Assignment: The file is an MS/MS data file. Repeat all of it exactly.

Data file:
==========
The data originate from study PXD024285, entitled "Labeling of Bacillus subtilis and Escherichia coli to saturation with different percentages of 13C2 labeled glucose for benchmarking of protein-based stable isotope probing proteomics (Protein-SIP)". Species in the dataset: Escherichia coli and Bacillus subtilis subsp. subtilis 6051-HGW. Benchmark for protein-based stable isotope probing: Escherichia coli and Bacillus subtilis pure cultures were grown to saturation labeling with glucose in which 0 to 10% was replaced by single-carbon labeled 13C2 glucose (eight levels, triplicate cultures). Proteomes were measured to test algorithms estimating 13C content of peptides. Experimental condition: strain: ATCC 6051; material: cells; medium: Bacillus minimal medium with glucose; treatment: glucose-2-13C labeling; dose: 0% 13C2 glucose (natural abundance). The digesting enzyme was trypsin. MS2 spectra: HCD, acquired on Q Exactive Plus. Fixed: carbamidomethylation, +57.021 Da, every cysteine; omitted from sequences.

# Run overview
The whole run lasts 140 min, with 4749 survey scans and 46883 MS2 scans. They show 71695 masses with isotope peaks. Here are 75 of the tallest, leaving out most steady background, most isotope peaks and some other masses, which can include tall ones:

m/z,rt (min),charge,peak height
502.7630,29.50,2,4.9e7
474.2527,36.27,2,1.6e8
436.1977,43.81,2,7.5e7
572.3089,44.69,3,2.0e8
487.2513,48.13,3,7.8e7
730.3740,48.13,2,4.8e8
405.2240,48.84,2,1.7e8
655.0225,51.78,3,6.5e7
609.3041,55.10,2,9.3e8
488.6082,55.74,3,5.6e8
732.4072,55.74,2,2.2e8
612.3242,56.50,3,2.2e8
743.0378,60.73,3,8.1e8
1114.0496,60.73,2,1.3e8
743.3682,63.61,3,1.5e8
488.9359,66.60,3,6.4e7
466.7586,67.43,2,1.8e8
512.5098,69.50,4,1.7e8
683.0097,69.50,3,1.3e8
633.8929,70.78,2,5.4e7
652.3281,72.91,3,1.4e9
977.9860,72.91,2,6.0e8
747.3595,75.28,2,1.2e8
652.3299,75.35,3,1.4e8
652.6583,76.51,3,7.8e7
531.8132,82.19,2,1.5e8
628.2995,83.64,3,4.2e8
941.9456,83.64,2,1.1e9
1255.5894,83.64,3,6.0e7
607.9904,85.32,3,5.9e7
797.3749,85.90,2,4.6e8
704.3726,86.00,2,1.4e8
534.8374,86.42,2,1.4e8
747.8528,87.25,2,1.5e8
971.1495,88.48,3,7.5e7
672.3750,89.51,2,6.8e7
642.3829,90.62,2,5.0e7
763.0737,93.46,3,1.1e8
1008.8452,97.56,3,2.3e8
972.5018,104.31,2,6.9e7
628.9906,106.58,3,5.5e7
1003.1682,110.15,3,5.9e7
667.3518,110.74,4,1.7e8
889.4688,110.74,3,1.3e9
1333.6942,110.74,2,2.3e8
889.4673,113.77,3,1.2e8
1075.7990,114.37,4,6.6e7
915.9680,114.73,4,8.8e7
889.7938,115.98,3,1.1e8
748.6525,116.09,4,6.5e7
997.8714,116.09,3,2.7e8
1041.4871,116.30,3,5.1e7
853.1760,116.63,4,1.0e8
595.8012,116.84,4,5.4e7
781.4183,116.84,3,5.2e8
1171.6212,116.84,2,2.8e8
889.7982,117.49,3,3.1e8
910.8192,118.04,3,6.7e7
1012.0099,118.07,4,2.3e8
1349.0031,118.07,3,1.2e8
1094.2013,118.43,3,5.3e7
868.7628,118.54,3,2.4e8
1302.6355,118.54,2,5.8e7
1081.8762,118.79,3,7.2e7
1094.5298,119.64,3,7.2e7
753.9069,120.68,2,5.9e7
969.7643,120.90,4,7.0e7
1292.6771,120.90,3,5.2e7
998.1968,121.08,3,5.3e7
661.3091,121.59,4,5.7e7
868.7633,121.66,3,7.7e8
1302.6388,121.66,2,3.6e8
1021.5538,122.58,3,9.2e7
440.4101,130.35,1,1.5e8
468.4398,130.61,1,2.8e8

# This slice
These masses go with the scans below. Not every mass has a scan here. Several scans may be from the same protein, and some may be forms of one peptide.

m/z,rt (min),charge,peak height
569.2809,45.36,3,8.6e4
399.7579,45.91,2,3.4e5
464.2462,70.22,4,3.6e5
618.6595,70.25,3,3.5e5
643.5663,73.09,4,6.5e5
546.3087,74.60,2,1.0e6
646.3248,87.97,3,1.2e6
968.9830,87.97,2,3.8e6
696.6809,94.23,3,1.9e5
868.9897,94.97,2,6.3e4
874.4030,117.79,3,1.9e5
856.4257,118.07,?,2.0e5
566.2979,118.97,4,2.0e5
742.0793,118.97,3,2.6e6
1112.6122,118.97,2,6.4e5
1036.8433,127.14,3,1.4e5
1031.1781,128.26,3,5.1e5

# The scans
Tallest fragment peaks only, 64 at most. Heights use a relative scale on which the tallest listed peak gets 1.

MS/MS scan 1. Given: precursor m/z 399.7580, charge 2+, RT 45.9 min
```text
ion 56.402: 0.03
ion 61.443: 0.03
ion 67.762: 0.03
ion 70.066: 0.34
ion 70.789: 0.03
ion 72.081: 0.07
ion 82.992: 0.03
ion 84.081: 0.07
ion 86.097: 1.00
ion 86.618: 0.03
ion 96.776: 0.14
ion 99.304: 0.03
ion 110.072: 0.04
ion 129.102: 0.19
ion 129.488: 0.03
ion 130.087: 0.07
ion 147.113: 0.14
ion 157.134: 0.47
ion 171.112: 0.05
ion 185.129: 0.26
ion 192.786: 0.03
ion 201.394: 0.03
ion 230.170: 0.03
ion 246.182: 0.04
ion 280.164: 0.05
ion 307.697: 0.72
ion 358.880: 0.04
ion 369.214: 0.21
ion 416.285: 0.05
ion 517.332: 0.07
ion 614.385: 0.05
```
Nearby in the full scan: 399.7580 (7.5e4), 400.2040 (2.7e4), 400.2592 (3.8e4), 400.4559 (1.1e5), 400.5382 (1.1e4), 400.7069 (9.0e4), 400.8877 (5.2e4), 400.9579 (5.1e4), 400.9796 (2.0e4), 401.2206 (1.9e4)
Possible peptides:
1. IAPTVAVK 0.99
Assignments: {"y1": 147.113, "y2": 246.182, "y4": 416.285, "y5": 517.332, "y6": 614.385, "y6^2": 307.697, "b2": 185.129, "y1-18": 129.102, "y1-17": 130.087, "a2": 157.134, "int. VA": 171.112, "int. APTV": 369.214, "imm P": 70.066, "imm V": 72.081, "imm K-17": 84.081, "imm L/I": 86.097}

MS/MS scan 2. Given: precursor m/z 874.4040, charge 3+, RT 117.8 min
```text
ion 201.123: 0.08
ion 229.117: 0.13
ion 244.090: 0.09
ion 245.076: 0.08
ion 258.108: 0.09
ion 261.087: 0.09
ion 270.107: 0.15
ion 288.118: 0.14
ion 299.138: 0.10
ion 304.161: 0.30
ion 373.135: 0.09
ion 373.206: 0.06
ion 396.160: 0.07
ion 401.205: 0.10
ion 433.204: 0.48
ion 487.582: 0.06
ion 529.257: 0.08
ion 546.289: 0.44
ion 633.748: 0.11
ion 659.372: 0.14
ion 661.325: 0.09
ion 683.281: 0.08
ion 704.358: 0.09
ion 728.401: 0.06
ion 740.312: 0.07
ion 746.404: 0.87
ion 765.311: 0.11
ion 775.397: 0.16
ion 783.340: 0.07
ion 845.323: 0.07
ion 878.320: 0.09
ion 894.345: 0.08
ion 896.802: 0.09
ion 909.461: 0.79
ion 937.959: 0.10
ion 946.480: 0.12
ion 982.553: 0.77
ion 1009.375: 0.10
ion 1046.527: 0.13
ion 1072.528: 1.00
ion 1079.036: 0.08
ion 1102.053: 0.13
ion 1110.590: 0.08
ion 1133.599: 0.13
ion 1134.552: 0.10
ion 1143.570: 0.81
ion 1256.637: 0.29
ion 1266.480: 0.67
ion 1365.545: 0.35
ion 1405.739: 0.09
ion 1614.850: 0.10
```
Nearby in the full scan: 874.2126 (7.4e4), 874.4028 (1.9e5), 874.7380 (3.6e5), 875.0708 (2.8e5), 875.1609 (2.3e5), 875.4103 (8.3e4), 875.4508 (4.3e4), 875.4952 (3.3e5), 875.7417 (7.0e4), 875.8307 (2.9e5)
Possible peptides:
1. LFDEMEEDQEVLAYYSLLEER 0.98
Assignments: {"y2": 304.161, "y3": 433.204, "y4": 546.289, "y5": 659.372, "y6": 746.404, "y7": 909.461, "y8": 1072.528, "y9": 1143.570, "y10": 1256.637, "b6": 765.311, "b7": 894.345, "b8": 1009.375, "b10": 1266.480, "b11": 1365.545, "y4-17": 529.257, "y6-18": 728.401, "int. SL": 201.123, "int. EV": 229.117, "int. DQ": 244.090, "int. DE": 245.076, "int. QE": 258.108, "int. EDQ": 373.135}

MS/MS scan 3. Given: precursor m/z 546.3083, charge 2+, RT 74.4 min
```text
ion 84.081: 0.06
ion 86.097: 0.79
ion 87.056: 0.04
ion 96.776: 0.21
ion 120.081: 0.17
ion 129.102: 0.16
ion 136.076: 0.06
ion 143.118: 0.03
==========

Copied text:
The data originate from study PXD024285, entitled "Labeling of Bacillus subtilis and Escherichia coli to saturation with different percentages of 13C2 labeled glucose for benchmarking of protein-based stable isotope probing proteomics (Protein-SIP)". Species in the dataset: Escherichia coli and Bacillus subtilis subsp. subtilis 6051-HGW. Benchmark for protein-based stable isotope probing: Escherichia coli and Bacillus subtilis pure cultures were grown to saturation labeling with glucose in which 0 to 10% was replaced by single-carbon labeled 13C2 glucose (eight levels, triplicate cultures). Proteomes were measured to test algorithms estimating 13C content of peptides. Experimental condition: strain: ATCC 6051; material: cells; medium: Bacillus minimal medium with glucose; treatment: glucose-2-13C labeling; dose: 0% 13C2 glucose (natural abundance). The digesting enzyme was trypsin. MS2 spectra: HCD, acquired on Q Exactive Plus. Fixed: carbamidomethylation, +57.021 Da, every cysteine; omitted from sequences.

# Run overview
The whole run lasts 140 min, with 4749 survey scans and 46883 MS2 scans. They show 71695 masses with isotope peaks. Here are 75 of the tallest, leaving out most steady background, most isotope peaks and some other masses, which can include tall ones:

m/z,rt (min),charge,peak height
502.7630,29.50,2,4.9e7
474.2527,36.27,2,1.6e8
436.1977,43.81,2,7.5e7
572.3089,44.69,3,2.0e8
487.2513,48.13,3,7.8e7
730.3740,48.13,2,4.8e8
405.2240,48.84,2,1.7e8
655.0225,51.78,3,6.5e7
609.3041,55.10,2,9.3e8
488.6082,55.74,3,5.6e8
732.4072,55.74,2,2.2e8
612.3242,56.50,3,2.2e8
743.0378,60.73,3,8.1e8
1114.0496,60.73,2,1.3e8
743.3682,63.61,3,1.5e8
488.9359,66.60,3,6.4e7
466.7586,67.43,2,1.8e8
512.5098,69.50,4,1.7e8
683.0097,69.50,3,1.3e8
633.8929,70.78,2,5.4e7
652.3281,72.91,3,1.4e9
977.9860,72.91,2,6.0e8
747.3595,75.28,2,1.2e8
652.3299,75.35,3,1.4e8
652.6583,76.51,3,7.8e7
531.8132,82.19,2,1.5e8
628.2995,83.64,3,4.2e8
941.9456,83.64,2,1.1e9
1255.5894,83.64,3,6.0e7
607.9904,85.32,3,5.9e7
797.3749,85.90,2,4.6e8
704.3726,86.00,2,1.4e8
534.8374,86.42,2,1.4e8
747.8528,87.25,2,1.5e8
971.1495,88.48,3,7.5e7
672.3750,89.51,2,6.8e7
642.3829,90.62,2,5.0e7
763.0737,93.46,3,1.1e8
1008.8452,97.56,3,2.3e8
972.5018,104.31,2,6.9e7
628.9906,106.58,3,5.5e7
1003.1682,110.15,3,5.9e7
667.3518,110.74,4,1.7e8
889.4688,110.74,3,1.3e9
1333.6942,110.74,2,2.3e8
889.4673,113.77,3,1.2e8
1075.7990,114.37,4,6.6e7
915.9680,114.73,4,8.8e7
889.7938,115.98,3,1.1e8
748.6525,116.09,4,6.5e7
997.8714,116.09,3,2.7e8
1041.4871,116.30,3,5.1e7
853.1760,116.63,4,1.0e8
595.8012,116.84,4,5.4e7
781.4183,116.84,3,5.2e8
1171.6212,116.84,2,2.8e8
889.7982,117.49,3,3.1e8
910.8192,118.04,3,6.7e7
1012.0099,118.07,4,2.3e8
1349.0031,118.07,3,1.2e8
1094.2013,118.43,3,5.3e7
868.7628,118.54,3,2.4e8
1302.6355,118.54,2,5.8e7
1081.8762,118.79,3,7.2e7
1094.5298,119.64,3,7.2e7
753.9069,120.68,2,5.9e7
969.7643,120.90,4,7.0e7
1292.6771,120.90,3,5.2e7
998.1968,121.08,3,5.3e7
661.3091,121.59,4,5.7e7
868.7633,121.66,3,7.7e8
1302.6388,121.66,2,3.6e8
1021.5538,122.58,3,9.2e7
440.4101,130.35,1,1.5e8
468.4398,130.61,1,2.8e8

# This slice
These masses go with the scans below. Not every mass has a scan here. Several scans may be from the same protein, and some may be forms of one peptide.

m/z,rt (min),charge,peak height
569.2809,45.36,3,8.6e4
399.7579,45.91,2,3.4e5
464.2462,70.22,4,3.6e5
618.6595,70.25,3,3.5e5
643.5663,73.09,4,6.5e5
546.3087,74.60,2,1.0e6
646.3248,87.97,3,1.2e6
968.9830,87.97,2,3.8e6
696.6809,94.23,3,1.9e5
868.9897,94.97,2,6.3e4
874.4030,117.79,3,1.9e5
856.4257,118.07,?,2.0e5
566.2979,118.97,4,2.0e5
742.0793,118.97,3,2.6e6
1112.6122,118.97,2,6.4e5
1036.8433,127.14,3,1.4e5
1031.1781,128.26,3,5.1e5

# The scans
Tallest fragment peaks only, 64 at most. Heights use a relative scale on which the tallest listed peak gets 1.

MS/MS scan 1. Given: precursor m/z 399.7580, charge 2+, RT 45.9 min
```text
ion 56.402: 0.03
ion 61.443: 0.03
ion 67.762: 0.03
ion 70.066: 0.34
ion 70.789: 0.03
ion 72.081: 0.07
ion 82.992: 0.03
ion 84.081: 0.07
ion 86.097: 1.00
ion 86.618: 0.03
ion 96.776: 0.14
ion 99.304: 0.03
ion 110.072: 0.04
ion 129.102: 0.19
ion 129.488: 0.03
ion 130.087: 0.07
ion 147.113: 0.14
ion 157.134: 0.47
ion 171.112: 0.05
ion 185.129: 0.26
ion 192.786: 0.03
ion 201.394: 0.03
ion 230.170: 0.03
ion 246.182: 0.04
ion 280.164: 0.05
ion 307.697: 0.72
ion 358.880: 0.04
ion 369.214: 0.21
ion 416.285: 0.05
ion 517.332: 0.07
ion 614.385: 0.05
```
Nearby in the full scan: 399.7580 (7.5e4), 400.2040 (2.7e4), 400.2592 (3.8e4), 400.4559 (1.1e5), 400.5382 (1.1e4), 400.7069 (9.0e4), 400.8877 (5.2e4), 400.9579 (5.1e4), 400.9796 (2.0e4), 401.2206 (1.9e4)
Possible peptides:
1. IAPTVAVK 0.99
Assignments: {"y1": 147.113, "y2": 246.182, "y4": 416.285, "y5": 517.332, "y6": 614.385, "y6^2": 307.697, "b2": 185.129, "y1-18": 129.102, "y1-17": 130.087, "a2": 157.134, "int. VA": 171.112, "int. APTV": 369.214, "imm P": 70.066, "imm V": 72.081, "imm K-17": 84.081, "imm L/I": 86.097}

MS/MS scan 2. Given: precursor m/z 874.4040, charge 3+, RT 117.8 min
```text
ion 201.123: 0.08
ion 229.117: 0.13
ion 244.090: 0.09
ion 245.076: 0.08
ion 258.108: 0.09
ion 261.087: 0.09
ion 270.107: 0.15
ion 288.118: 0.14
ion 299.138: 0.10
ion 304.161: 0.30
ion 373.135: 0.09
ion 373.206: 0.06
ion 396.160: 0.07
ion 401.205: 0.10
ion 433.204: 0.48
ion 487.582: 0.06
ion 529.257: 0.08
ion 546.289: 0.44
ion 633.748: 0.11
ion 659.372: 0.14
ion 661.325: 0.09
ion 683.281: 0.08
ion 704.358: 0.09
ion 728.401: 0.06
ion 740.312: 0.07
ion 746.404: 0.87
ion 765.311: 0.11
ion 775.397: 0.16
ion 783.340: 0.07
ion 845.323: 0.07
ion 878.320: 0.09
ion 894.345: 0.08
ion 896.802: 0.09
ion 909.461: 0.79
ion 937.959: 0.10
ion 946.480: 0.12
ion 982.553: 0.77
ion 1009.375: 0.10
ion 1046.527: 0.13
ion 1072.528: 1.00
ion 1079.036: 0.08
ion 1102.053: 0.13
ion 1110.590: 0.08
ion 1133.599: 0.13
ion 1134.552: 0.10
ion 1143.570: 0.81
ion 1256.637: 0.29
ion 1266.480: 0.67
ion 1365.545: 0.35
ion 1405.739: 0.09
ion 1614.850: 0.10
```
Nearby in the full scan: 874.2126 (7.4e4), 874.4028 (1.9e5), 874.7380 (3.6e5), 875.0708 (2.8e5), 875.1609 (2.3e5), 875.4103 (8.3e4), 875.4508 (4.3e4), 875.4952 (3.3e5), 875.7417 (7.0e4), 875.8307 (2.9e5)
Possible peptides:
1. LFDEMEEDQEVLAYYSLLEER 0.98
Assignments: {"y2": 304.161, "y3": 433.204, "y4": 546.289, "y5": 659.372, "y6": 746.404, "y7": 909.461, "y8": 1072.528, "y9": 1143.570, "y10": 1256.637, "b6": 765.311, "b7": 894.345, "b8": 1009.375, "b10": 1266.480, "b11": 1365.545, "y4-17": 529.257, "y6-18": 728.401, "int. SL": 201.123, "int. EV": 229.117, "int. DQ": 244.090, "int. DE": 245.076, "int. QE": 258.108, "int. EDQ": 373.135}

MS/MS scan 3. Given: precursor m/z 546.3083, charge 2+, RT 74.4 min
```text
ion 84.081: 0.06
ion 86.097: 0.79
ion 87.056: 0.04
ion 96.776: 0.21
ion 120.081: 0.17
ion 129.102: 0.16
ion 136.076: 0.06
ion 143.118: 0.03